From Endurance to Dressage
This is at least the sixth time. While he might not always be going for death, I think dismemberment might be one of his goals as well.
Let me recap:
Essentially, I hosed him off, walked away for minute, and heard grunting and scrambling. I turned around and ran back to the wash rack (20 feet) where I saw Izzy lying on his side with one of his front legs on one side of the wash rack's front leg and the rest of his legs on the other side. The cross ties had snapped free like they are supposed to do, thankfully.
I realized that with the leg of the wash rack between his two front legs, he couldn't get up. I tried to pull his other leg forward, but he was too close to the post. He tried once or twice to get up, but I patted his neck and told him to wait. Izzy is brilliant in a jam as he never struggles but waits for help. He laid there patiently as I puzzled out how to get him up. If he wasn't as level headed as he is, things would not have turned out well.
I tried sliding him over, but I quickly realized there was no way I could move him myself. Believe it or not, I didn't panic ... I never do, but I was deeply concerned. I realized that this had the makings for a real disaster.
I finally dragged the rear mat out from under his butt and wedged it under his hind feet. He let me lift his hind legs without offering to struggle. When his toes had something to push on, I went back to his head and asked him to sit up. He gave a few big swings, but he couldn't quite get free of the bar between his front legs.
I shimmied his hind legs and then his fronts, and with one final effort, he managed to free his front leg enough to use it to stand. Once he was on all four legs, he staggered out into the grass and hung his head. I quickly reattached his lead rope and looked for damage.
Miraculously, all he had were a few minor scrapes on his legs and one nasty divot next to his eye. I hand walked him for the better part of a half an hour until his breathing was quiet and he was munching on the grass happily. I called the chiropractor before I left for home.
Izzy got cast on Friday night, the evening before I left for Horse Expo. I gave him some Bute that evening and was pleased that he looked no worse for wear the next morning when I arrived to load up Speedy. Even so, I knew he was going to be sore.
The chiropractor came on Monday, and I was right, Izzy was sore from nose to tail. It took more than hour to get him feeling better, but after some body work, Izzy was good to go.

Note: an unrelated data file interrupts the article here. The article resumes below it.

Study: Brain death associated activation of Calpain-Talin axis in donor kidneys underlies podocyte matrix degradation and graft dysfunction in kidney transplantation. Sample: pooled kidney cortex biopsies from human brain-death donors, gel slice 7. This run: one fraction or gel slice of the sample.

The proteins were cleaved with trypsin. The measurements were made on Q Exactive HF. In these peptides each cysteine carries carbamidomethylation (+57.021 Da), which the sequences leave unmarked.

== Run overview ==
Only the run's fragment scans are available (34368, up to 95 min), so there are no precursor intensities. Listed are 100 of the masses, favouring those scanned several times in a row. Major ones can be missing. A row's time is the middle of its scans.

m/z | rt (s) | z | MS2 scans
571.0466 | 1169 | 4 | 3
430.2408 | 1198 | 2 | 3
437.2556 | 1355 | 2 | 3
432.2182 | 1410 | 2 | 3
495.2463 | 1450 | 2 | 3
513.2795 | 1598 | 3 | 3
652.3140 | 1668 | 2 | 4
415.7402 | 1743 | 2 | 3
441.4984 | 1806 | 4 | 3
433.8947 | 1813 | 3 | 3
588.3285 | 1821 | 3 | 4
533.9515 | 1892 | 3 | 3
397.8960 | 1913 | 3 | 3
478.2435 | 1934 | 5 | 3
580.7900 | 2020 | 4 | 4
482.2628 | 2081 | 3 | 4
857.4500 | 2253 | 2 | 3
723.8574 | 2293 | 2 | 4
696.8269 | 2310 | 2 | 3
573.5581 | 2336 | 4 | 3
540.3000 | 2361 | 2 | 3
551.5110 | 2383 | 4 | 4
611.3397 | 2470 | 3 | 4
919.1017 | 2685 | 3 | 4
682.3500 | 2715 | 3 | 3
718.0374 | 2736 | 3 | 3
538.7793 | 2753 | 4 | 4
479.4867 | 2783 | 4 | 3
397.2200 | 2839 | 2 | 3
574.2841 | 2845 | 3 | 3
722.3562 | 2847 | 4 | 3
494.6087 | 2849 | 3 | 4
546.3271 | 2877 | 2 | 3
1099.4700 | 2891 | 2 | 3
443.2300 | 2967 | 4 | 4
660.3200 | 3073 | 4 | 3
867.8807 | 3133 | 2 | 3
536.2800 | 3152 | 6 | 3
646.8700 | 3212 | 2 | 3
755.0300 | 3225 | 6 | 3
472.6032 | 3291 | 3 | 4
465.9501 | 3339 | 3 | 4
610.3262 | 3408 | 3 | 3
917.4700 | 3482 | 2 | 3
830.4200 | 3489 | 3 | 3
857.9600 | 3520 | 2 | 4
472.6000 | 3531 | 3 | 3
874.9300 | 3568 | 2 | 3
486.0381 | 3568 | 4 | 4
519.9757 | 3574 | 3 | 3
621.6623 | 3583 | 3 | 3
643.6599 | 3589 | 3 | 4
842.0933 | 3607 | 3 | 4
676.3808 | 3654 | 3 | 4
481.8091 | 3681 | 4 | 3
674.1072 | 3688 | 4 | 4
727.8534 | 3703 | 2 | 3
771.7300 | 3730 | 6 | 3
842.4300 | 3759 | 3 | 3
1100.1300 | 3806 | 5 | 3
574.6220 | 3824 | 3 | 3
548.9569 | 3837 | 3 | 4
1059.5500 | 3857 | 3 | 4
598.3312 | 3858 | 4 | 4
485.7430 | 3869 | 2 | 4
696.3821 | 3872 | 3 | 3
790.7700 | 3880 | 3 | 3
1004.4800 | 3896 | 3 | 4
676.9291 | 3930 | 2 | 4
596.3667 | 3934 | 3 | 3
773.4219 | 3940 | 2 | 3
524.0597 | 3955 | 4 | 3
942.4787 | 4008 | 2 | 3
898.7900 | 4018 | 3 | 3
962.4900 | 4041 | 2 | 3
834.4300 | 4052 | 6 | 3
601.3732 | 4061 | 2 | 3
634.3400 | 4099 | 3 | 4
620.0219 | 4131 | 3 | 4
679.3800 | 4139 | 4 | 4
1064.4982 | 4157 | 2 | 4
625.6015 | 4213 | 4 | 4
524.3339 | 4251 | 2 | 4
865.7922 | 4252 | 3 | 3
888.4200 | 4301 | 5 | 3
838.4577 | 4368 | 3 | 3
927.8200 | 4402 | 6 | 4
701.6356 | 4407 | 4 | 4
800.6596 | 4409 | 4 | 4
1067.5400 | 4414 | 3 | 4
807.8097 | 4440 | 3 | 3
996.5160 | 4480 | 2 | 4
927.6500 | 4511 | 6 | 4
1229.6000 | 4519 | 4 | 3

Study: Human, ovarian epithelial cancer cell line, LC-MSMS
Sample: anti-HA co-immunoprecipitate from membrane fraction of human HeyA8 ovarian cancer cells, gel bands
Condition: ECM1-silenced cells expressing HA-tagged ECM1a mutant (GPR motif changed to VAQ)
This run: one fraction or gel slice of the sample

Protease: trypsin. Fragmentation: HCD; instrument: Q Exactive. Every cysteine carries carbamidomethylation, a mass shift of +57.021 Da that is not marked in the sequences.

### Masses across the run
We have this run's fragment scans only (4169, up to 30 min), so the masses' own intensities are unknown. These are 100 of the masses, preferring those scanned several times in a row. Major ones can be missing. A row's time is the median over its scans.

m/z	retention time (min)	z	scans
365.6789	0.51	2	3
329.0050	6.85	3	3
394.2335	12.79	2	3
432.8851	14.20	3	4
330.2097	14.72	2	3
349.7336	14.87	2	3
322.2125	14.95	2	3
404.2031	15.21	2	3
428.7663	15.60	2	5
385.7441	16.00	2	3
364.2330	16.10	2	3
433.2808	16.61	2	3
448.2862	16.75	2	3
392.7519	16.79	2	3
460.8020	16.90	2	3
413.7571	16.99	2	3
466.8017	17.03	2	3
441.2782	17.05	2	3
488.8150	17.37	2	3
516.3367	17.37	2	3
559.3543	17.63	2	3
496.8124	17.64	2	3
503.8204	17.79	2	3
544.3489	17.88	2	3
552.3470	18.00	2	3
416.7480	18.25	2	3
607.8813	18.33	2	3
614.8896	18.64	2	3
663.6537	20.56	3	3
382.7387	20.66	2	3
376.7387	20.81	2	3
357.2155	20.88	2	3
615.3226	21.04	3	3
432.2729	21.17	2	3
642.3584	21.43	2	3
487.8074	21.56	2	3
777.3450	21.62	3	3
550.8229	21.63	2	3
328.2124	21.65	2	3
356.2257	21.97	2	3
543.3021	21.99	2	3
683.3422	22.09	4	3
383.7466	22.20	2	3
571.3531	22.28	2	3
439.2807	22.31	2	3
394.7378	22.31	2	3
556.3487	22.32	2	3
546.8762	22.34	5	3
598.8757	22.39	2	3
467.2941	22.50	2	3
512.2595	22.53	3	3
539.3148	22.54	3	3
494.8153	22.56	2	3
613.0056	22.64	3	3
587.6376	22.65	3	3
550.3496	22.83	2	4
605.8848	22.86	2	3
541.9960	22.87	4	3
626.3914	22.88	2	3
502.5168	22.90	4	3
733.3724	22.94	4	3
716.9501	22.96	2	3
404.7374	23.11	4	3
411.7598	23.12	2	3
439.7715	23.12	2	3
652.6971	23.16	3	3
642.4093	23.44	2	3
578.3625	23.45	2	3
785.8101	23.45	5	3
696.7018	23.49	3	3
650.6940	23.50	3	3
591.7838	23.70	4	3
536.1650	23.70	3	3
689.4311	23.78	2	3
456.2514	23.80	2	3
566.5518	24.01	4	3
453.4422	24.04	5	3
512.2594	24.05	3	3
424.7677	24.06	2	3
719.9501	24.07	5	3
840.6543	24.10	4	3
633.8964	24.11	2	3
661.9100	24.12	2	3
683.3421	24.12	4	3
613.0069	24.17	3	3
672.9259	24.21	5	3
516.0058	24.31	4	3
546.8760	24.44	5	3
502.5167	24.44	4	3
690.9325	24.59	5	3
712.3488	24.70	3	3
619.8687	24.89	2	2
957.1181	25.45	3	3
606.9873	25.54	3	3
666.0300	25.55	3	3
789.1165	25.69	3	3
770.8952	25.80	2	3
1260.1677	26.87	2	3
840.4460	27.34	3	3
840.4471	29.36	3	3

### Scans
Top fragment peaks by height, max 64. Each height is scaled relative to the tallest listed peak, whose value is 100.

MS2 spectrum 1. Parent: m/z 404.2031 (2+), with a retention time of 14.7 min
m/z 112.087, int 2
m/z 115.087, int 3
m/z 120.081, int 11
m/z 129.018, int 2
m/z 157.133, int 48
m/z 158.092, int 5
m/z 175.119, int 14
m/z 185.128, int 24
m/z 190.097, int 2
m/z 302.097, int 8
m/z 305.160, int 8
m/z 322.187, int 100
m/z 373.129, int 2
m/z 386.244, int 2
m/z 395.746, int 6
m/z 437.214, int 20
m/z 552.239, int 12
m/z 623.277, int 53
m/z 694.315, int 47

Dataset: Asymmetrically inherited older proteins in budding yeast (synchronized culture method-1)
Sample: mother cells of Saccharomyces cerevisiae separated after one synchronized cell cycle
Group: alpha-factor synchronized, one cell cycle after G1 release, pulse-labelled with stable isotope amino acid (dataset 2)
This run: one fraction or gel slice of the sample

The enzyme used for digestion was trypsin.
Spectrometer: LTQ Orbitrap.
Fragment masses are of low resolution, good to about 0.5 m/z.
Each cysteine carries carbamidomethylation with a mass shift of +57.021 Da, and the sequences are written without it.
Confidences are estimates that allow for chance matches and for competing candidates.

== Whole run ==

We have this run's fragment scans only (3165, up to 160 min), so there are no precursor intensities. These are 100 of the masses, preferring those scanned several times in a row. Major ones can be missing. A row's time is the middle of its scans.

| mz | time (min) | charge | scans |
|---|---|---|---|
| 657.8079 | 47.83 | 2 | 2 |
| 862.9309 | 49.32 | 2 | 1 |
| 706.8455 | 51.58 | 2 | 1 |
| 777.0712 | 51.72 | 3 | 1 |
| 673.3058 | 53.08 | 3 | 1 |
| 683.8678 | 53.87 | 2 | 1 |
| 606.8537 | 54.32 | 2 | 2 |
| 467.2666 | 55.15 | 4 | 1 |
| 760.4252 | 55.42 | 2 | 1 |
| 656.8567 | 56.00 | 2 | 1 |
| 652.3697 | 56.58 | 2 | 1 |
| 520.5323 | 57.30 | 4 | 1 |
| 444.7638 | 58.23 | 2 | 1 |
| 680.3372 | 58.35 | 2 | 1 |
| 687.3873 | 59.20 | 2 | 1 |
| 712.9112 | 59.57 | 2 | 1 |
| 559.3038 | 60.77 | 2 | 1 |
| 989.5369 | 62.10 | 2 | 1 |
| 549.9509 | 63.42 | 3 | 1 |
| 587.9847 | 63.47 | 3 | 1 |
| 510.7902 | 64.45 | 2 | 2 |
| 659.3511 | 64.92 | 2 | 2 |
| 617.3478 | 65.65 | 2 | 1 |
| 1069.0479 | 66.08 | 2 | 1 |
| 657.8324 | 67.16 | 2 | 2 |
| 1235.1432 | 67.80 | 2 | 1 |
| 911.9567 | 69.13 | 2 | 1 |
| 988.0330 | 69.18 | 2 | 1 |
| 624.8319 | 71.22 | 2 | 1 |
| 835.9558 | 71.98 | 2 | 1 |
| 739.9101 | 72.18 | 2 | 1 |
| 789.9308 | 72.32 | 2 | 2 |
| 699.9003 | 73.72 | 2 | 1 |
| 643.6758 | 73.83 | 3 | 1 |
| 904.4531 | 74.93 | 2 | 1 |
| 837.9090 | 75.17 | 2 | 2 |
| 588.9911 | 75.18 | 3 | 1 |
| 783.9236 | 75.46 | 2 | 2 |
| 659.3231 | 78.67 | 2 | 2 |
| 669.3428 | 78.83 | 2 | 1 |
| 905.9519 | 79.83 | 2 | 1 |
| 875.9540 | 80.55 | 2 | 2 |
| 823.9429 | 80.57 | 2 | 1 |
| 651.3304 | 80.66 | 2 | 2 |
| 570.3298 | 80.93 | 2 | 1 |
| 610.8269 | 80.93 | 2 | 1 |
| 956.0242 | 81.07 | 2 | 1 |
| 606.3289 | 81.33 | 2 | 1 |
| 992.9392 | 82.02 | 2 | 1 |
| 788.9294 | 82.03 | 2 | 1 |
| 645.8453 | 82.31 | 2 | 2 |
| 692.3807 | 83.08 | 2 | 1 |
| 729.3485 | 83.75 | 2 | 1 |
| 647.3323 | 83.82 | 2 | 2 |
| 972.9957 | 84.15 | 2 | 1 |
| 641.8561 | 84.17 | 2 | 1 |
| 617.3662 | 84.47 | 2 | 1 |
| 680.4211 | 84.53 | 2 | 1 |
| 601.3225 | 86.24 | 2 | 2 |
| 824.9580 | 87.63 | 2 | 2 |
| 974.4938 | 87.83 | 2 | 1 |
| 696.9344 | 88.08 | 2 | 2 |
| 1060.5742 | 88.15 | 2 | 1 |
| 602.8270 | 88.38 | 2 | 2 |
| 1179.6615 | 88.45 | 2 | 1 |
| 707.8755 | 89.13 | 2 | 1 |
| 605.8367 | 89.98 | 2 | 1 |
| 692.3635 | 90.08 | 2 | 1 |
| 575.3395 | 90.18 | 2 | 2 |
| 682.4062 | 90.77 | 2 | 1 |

To my relief, the chiropractor didn't find anything other than some muscle soreness. There was no heat or filling anywhere, and he trotted off sound. I rode him on Thursday and then again this past weekend. Other than being a jerk, he's as sound as can be. Not bad for a horse who keeps trying to break his own legs.
About the Writer and Rider
I am a lifelong rider.
I began endurance riding in 1996 where I ultimately completed five, one-day 100 mile races, the 200-mile Death Valley Encounter, and numerous other 50, 65, and 75 mile races. I began showing dressage in 2010.
Welcome to my dressage journey.
About Speedy G
Speedy went from endurance horse to dressage horse. After helping me earn a USDF Bronze medal in the summer of 2020, he is now semi-retired. Speedy is a 2004, 15'1 hand, purebred Arabian gelding. His Arabian Horse Registry name is G Ima Starr FA.
Izzy was started as a four-year old and then spent the next 18 months in pasture growing up. I bought him as a six-year old, and together, we are showing at the lower levels. He is a 2008, 16'3 hand warmblood gelding. His Rheinland Pfalz-saar International (RPSI) name is Imperioso.
National Rider Awards
State Rider Awards
State Horse Awards
CDS Sapphire Rider Award
Third Level: 63.514%
Third Level: 62.105%
2022 Show Season
(r) Ride-a-Test Clinic
(Q) Must Qualify
2022 Shows Schedule
(*) Tehachapi 5/22/22
2022 Completed …
2022 Qualifying Scores
Regional Adult Amateur Competition (RAAC)
2 Scores/1 Judges/60%: